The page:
Toddler’s eye cancer dismissed by GP on video call who ‘couldn’t see what we were seeing’
This Christmas, Hayley and Shaun Heelbeck will be filled with relief that their little girl Noëlle is here to open her presents.
Six months ago, the toddler was diagnosed with a rare form of eye cancer – which was detected after her parents noticed one of her pupils looked odd.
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The youngster’s symptoms were initially dismissed by her GP – but thankfully her parents took her to a pharmacist, who told them to take her straight to A&E and she was promptly diagnosed with retinoblastoma.
The illness has left the youngster, who turns two next month, blind in one eye. Her mother and father are relieved she has finished chemotherapy just in time for the festive period so they can enjoy it.
They are speaking out to raise awareness of the condition, which affects young children, usually under the age of five. Around one child a week is diagnosed in the UK.
Told to get back in touch if it got any worse
Mr and Mrs Heelbeck, from Manchester, sought advice after noticing one of Noëlle’s pupils was much bigger and darker than the other.
They had a video appointment with their GP, who told them to get back in touch if it got any worse – but her worried parents went to a pharmacist for a second opinion.
Hayley and Shaun are glad their toddler’s chemotherapy had ended (Photo: Hayley Heelbeck)
Hayley, 31, said: “Noëlle is such a happy, healthy child that I didn’t think much of it at first. A couple of days later though Shaun mentioned it too and I made a GP appointment the following day.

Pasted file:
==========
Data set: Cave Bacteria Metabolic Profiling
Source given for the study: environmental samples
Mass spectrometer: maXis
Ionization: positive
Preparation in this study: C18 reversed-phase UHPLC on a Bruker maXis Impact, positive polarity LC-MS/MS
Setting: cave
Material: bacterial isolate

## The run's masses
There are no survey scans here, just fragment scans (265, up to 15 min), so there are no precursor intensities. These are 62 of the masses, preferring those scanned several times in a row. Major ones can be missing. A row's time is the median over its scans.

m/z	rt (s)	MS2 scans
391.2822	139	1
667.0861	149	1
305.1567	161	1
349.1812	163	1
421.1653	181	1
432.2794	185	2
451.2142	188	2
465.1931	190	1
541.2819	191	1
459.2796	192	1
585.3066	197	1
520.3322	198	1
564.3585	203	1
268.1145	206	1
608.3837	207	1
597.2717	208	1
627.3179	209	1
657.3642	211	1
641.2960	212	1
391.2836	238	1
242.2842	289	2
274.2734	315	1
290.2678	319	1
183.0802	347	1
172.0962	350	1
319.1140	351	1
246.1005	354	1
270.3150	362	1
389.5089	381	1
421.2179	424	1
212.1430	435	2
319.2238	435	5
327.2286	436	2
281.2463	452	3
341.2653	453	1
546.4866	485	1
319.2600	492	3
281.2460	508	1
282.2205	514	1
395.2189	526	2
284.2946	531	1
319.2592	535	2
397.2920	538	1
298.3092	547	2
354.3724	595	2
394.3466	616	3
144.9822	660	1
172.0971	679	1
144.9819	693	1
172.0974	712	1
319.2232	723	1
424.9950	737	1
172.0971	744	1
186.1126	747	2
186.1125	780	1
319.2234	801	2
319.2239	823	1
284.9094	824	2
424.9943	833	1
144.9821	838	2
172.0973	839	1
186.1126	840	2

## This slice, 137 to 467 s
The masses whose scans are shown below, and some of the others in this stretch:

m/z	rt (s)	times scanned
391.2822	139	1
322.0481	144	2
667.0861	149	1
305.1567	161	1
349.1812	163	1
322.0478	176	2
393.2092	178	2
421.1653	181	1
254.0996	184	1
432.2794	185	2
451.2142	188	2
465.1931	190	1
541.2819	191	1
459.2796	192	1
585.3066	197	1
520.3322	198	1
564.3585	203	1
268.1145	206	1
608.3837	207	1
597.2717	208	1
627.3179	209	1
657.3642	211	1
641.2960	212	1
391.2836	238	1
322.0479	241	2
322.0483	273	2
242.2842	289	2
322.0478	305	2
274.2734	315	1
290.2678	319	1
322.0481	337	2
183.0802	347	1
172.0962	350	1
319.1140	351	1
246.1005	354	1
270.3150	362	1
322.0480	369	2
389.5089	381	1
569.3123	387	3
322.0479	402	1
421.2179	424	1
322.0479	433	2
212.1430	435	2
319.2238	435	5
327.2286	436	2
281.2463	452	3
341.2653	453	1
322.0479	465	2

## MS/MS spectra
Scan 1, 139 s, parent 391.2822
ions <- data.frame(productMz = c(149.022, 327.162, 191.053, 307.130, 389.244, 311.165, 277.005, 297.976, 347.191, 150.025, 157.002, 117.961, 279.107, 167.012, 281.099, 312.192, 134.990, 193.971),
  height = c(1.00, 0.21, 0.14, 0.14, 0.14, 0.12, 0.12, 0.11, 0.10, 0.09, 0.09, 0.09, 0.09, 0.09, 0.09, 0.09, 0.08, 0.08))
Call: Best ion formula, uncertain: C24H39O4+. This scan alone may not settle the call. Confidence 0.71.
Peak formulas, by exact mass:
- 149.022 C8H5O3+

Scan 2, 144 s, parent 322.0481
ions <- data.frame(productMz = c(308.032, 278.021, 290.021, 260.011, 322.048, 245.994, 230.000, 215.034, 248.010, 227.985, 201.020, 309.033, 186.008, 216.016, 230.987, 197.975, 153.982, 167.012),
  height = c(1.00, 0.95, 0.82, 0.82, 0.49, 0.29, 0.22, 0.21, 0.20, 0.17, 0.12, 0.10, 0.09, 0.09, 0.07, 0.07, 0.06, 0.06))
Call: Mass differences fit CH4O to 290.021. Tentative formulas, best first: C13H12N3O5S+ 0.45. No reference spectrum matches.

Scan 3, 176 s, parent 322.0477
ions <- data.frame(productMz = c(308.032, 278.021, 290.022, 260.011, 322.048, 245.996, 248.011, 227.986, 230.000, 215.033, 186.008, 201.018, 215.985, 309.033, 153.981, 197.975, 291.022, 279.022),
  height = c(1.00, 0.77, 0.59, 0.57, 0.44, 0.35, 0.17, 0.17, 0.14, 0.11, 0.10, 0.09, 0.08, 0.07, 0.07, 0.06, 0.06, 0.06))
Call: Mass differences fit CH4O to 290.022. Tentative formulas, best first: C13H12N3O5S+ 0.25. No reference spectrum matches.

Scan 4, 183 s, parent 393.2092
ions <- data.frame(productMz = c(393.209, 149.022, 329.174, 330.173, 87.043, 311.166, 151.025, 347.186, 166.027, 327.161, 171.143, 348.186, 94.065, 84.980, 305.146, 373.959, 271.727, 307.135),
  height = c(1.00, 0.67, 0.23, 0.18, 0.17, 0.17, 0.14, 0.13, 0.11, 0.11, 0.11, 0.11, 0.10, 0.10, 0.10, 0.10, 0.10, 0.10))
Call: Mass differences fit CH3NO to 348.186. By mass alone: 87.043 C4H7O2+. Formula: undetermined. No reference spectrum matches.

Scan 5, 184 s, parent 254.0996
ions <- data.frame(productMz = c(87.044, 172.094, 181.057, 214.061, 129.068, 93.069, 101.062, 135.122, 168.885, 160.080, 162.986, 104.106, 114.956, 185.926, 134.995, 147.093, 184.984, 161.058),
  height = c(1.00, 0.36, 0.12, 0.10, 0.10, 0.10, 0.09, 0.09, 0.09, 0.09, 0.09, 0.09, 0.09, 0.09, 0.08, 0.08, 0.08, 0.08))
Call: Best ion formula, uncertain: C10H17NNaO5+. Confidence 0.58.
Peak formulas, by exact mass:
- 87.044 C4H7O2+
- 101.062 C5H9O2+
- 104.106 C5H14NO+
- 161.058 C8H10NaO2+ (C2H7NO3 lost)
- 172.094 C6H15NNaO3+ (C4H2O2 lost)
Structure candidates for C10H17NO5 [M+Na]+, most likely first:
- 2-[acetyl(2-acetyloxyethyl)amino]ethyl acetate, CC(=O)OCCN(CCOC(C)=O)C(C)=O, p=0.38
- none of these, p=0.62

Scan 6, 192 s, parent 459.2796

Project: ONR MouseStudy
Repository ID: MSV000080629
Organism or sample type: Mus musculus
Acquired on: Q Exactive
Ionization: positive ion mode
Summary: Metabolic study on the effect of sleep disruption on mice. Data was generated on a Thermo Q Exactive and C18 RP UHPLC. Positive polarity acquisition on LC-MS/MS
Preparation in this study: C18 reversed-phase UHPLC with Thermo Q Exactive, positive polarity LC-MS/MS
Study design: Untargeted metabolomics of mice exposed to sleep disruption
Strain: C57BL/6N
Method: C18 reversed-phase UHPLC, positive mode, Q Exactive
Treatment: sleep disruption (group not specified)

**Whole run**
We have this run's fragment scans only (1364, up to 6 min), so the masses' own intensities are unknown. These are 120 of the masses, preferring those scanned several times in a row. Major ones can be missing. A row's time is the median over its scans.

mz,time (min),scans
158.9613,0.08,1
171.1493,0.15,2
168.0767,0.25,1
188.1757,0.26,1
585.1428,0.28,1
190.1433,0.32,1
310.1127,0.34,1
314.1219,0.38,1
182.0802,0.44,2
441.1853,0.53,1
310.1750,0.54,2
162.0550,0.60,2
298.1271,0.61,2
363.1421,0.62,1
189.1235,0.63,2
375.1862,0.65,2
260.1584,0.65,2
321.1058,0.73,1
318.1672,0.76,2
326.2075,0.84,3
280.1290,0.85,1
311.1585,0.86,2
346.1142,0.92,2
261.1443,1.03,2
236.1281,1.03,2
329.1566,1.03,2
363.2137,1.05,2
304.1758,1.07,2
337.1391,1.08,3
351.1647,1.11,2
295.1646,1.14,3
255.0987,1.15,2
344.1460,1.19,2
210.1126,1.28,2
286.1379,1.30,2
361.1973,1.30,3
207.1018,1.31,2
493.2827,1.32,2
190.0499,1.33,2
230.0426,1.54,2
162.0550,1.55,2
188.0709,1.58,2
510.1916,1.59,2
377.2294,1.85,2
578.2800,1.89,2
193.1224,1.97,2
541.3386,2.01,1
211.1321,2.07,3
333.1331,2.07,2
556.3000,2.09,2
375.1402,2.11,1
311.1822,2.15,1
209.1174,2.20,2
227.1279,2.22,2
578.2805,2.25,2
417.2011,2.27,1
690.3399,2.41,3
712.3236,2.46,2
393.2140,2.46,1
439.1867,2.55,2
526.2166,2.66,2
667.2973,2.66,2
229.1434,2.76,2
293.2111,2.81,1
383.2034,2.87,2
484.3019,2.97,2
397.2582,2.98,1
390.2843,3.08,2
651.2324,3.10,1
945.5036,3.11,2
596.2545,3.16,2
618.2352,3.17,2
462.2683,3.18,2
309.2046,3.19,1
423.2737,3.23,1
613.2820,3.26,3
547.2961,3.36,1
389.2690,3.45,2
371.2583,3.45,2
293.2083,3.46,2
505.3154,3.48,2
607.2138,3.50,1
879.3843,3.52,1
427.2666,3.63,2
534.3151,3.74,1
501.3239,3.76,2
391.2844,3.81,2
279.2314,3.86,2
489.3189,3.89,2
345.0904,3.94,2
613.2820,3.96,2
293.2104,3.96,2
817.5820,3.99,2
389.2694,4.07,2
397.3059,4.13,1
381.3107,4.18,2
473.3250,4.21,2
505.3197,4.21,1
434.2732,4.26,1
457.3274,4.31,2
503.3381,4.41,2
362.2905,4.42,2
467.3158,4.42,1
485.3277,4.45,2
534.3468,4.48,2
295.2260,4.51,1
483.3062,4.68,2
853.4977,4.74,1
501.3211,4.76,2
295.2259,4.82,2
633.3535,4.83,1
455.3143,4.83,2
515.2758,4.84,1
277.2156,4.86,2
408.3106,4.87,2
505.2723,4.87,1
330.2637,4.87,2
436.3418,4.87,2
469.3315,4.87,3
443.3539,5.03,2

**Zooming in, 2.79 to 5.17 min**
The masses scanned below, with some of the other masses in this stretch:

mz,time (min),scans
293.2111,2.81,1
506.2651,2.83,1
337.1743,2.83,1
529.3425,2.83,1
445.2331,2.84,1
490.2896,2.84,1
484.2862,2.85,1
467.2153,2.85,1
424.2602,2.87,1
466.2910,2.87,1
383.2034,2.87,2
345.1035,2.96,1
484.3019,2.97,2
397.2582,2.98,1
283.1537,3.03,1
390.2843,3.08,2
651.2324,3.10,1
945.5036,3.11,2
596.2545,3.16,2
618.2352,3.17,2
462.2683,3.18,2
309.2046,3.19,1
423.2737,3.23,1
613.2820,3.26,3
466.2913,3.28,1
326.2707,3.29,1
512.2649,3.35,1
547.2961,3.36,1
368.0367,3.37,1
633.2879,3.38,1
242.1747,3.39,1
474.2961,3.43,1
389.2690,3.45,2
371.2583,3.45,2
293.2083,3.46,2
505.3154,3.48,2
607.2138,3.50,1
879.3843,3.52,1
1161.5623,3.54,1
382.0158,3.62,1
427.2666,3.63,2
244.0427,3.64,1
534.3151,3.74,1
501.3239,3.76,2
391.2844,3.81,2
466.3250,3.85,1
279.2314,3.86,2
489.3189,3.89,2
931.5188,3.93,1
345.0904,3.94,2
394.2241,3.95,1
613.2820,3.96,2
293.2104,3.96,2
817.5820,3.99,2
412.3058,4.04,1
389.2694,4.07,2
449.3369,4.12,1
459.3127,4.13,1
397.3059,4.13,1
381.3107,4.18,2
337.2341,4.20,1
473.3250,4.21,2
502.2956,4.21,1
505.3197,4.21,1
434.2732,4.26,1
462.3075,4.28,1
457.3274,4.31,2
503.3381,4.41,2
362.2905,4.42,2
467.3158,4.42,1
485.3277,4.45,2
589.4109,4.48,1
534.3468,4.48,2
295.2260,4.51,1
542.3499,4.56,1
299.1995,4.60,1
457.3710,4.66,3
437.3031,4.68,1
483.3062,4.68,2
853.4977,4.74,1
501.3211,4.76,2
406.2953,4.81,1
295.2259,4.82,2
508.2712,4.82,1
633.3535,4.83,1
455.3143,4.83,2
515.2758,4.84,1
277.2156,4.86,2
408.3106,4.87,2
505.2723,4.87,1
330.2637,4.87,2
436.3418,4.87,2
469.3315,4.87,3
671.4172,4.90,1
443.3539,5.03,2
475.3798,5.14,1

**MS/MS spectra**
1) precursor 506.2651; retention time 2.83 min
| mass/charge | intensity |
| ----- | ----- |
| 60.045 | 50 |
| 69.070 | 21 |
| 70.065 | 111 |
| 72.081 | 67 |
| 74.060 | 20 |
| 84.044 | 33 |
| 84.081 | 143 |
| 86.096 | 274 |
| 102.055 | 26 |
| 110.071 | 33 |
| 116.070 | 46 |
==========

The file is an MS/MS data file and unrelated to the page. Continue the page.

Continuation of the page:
“By video call the doctor couldn’t see what we were seeing. By this point I was getting worried, so I called 111 and was advised to take Noëlle to a local pharmacist. The pharmacist looked into her eye and we could tell immediately that something wasn’t right. He said that her pupil wasn’t reacting to light.”
At A&E that evening, Noëlle’s mother, who was pregnant, was forced to stay in the car due to Covid restrictions. The tot was referred to Birmingham Children’s Hospital, one of two specialist centres for retinoblastoma in the UK, where the diagnosis was confirmed a week later.
Hayley said: “I felt sick, utterly sick. There is so much tragedy around cancer that you don’t always hear about the positive stories and successful treatment. All I could hear was ‘it’s cancer’. It was the worst week of our lives.”
If it’s picked up early, retinoblastoma can often be successfully treated. Most are, and more than nine out of 10 children with the condition are cured, according to the NHS. They can be difficult to treat once they have spread.
The cancer can affect both eyes, when it’s usually diagnosed before a child is one. If it affects just one eye, it tends to be diagnosed later, between the ages of two and three.
Symptoms of retinoblastoma
According to Cancer Research UK, two common signs that parents first notice in their child are that:
The pupil looks oddThey have a squint
The pupil might look white, like a cat’s eye that is reflecting light. Sometimes this is noticed on photos when a flash is used and the pupil appears white rather than the typical red colour.